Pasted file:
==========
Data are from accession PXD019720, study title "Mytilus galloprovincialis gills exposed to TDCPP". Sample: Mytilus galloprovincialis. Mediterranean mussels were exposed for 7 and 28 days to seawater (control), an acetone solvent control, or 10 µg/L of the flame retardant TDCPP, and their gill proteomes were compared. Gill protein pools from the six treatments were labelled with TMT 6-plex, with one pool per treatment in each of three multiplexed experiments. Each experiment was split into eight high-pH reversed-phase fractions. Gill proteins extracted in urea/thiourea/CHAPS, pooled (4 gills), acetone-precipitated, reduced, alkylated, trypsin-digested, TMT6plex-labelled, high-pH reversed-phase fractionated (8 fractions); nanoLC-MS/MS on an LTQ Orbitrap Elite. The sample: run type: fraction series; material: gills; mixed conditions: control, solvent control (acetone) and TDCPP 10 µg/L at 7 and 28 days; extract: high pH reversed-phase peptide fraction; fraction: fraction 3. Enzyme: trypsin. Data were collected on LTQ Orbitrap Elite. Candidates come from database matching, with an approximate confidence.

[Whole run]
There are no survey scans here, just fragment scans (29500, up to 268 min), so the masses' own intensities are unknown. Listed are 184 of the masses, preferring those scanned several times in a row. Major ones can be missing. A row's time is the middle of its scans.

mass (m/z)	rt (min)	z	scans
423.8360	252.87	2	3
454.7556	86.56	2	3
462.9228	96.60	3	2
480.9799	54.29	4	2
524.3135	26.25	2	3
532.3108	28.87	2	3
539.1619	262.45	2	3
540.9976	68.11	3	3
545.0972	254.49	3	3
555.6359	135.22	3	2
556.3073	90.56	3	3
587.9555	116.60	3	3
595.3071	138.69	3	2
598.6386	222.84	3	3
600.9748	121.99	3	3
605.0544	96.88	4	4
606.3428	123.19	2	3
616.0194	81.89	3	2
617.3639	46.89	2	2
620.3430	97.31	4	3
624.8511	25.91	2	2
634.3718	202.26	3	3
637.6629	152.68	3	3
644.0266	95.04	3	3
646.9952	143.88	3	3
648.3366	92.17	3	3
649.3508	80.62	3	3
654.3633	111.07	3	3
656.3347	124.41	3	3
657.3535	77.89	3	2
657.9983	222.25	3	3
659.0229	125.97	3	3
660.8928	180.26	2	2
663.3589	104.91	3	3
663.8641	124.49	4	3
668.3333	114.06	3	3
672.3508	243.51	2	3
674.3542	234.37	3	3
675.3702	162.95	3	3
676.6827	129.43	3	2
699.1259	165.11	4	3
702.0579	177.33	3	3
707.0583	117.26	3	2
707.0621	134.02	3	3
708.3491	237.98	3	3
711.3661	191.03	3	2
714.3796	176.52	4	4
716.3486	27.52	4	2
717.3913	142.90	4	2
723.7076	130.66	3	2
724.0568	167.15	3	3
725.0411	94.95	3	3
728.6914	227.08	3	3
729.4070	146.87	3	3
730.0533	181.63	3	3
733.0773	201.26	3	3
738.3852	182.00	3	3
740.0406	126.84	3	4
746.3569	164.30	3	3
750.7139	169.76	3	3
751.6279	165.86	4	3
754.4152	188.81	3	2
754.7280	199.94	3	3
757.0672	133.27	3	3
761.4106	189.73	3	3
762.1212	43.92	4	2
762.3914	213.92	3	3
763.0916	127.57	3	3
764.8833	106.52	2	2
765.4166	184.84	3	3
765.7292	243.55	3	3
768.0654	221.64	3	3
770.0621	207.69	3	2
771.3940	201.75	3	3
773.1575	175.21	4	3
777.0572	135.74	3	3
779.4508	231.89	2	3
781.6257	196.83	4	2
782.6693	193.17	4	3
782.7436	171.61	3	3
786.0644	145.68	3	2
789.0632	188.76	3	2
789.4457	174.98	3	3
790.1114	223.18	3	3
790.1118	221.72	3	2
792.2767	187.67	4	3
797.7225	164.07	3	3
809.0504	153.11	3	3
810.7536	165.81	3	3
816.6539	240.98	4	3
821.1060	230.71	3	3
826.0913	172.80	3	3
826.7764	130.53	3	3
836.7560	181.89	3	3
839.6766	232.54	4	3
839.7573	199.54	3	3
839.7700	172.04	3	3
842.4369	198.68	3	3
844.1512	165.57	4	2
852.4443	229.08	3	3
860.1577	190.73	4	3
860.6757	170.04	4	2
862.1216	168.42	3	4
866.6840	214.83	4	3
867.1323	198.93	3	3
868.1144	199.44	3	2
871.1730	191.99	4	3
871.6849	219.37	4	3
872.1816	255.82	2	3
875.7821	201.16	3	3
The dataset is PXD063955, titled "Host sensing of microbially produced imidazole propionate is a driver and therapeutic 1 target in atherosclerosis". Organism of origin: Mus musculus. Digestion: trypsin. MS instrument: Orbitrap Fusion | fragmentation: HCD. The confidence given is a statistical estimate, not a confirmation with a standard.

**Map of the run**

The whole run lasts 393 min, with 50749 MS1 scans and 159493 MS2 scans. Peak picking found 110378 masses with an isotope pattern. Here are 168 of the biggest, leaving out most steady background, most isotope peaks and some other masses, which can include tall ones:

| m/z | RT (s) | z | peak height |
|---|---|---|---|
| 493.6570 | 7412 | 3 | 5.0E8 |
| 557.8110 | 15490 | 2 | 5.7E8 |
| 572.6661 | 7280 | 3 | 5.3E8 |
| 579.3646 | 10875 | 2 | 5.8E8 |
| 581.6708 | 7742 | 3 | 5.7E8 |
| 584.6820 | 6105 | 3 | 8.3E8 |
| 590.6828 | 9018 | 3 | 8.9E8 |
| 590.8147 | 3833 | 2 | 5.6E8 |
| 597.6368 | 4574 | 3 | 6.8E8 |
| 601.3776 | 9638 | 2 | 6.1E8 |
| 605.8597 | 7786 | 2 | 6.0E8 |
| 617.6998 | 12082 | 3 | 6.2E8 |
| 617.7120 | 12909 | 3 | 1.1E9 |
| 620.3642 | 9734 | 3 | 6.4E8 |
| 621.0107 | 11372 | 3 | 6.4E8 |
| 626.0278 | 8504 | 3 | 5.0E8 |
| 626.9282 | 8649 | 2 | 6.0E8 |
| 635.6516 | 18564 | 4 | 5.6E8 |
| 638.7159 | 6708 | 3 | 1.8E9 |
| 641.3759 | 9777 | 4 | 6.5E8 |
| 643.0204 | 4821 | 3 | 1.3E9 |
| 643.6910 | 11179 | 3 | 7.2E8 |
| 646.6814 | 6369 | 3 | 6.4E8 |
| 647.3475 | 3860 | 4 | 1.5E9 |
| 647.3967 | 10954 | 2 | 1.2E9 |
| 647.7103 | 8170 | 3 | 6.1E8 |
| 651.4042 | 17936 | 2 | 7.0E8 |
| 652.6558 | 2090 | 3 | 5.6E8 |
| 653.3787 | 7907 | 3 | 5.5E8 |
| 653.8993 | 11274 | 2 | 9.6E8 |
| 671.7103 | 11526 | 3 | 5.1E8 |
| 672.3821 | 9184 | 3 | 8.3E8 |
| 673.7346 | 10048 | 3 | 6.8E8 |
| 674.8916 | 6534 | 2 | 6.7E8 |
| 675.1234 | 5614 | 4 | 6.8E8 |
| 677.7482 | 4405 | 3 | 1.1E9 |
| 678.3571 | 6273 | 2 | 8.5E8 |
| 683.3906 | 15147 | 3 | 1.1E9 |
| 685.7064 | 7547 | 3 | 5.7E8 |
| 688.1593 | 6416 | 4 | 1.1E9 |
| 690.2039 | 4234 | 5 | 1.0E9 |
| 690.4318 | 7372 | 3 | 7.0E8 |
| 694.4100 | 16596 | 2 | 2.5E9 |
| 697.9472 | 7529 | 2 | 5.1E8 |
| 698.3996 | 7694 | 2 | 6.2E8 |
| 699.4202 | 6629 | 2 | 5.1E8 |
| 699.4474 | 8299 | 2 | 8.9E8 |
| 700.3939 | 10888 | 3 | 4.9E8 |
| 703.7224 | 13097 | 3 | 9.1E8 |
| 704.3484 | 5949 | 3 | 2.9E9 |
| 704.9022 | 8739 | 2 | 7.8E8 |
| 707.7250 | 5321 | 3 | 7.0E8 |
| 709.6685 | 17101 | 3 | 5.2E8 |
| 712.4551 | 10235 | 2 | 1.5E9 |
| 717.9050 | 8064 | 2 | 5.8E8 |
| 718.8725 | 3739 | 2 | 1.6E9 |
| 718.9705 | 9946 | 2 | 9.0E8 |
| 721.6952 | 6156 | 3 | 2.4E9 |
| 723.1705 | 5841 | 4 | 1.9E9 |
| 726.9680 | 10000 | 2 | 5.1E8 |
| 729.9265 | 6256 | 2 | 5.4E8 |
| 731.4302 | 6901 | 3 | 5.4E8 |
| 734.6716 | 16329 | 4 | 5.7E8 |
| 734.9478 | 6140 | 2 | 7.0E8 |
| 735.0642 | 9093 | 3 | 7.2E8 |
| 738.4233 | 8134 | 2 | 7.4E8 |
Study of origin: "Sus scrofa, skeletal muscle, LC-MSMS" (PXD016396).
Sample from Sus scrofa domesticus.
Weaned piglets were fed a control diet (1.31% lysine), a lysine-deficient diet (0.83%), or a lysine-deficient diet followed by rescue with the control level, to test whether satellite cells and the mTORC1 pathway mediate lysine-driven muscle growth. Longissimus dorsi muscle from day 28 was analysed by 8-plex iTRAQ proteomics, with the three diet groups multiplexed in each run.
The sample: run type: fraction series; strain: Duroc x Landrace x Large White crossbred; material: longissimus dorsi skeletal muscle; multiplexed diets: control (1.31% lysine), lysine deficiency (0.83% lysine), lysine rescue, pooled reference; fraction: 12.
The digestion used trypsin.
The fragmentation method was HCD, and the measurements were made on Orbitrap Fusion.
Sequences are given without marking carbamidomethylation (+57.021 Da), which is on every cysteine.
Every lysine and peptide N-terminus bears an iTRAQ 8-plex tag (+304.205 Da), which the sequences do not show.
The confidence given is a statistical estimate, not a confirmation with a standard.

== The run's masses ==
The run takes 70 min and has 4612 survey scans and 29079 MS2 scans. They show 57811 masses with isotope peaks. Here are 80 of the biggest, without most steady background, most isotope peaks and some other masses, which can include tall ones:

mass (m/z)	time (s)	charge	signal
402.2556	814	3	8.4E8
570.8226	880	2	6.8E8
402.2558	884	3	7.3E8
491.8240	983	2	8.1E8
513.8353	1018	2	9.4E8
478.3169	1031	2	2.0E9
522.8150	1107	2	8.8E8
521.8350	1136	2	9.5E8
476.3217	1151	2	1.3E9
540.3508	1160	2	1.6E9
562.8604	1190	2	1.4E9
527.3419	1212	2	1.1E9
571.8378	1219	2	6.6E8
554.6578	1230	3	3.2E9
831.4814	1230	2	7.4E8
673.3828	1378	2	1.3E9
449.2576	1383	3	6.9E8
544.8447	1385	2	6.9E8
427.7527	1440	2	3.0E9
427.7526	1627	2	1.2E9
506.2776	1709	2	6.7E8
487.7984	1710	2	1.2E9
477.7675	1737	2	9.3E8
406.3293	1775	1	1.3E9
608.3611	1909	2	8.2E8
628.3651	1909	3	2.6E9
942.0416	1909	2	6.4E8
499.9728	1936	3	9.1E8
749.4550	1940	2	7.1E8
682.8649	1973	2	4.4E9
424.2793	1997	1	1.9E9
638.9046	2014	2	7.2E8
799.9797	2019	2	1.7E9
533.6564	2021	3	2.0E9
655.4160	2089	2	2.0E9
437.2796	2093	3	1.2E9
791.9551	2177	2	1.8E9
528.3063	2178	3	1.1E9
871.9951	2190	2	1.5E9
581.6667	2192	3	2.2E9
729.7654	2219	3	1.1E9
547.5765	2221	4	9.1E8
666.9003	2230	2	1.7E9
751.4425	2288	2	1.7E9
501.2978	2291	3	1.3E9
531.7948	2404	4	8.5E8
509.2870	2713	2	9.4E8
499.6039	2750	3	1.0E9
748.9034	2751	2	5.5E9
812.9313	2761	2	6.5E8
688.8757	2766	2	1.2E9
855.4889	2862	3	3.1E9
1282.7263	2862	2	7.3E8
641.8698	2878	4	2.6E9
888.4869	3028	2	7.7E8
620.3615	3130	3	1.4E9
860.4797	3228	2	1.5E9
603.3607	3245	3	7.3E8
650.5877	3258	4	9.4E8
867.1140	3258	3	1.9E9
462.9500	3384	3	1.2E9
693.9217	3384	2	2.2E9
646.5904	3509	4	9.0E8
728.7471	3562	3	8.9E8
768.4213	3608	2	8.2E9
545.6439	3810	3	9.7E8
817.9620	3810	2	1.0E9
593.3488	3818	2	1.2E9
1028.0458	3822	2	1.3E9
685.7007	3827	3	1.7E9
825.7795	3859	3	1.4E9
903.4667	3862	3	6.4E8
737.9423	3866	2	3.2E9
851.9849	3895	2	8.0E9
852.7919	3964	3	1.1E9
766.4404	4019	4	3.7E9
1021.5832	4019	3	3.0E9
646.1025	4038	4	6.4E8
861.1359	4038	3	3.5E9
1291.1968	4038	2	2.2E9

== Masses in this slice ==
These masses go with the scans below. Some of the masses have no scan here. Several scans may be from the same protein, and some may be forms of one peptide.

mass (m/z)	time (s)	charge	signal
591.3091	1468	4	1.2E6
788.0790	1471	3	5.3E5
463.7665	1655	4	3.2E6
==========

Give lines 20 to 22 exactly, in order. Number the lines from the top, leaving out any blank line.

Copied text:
605.0544	96.88	4	4
606.3428	123.19	2	3
616.0194	81.89	3	2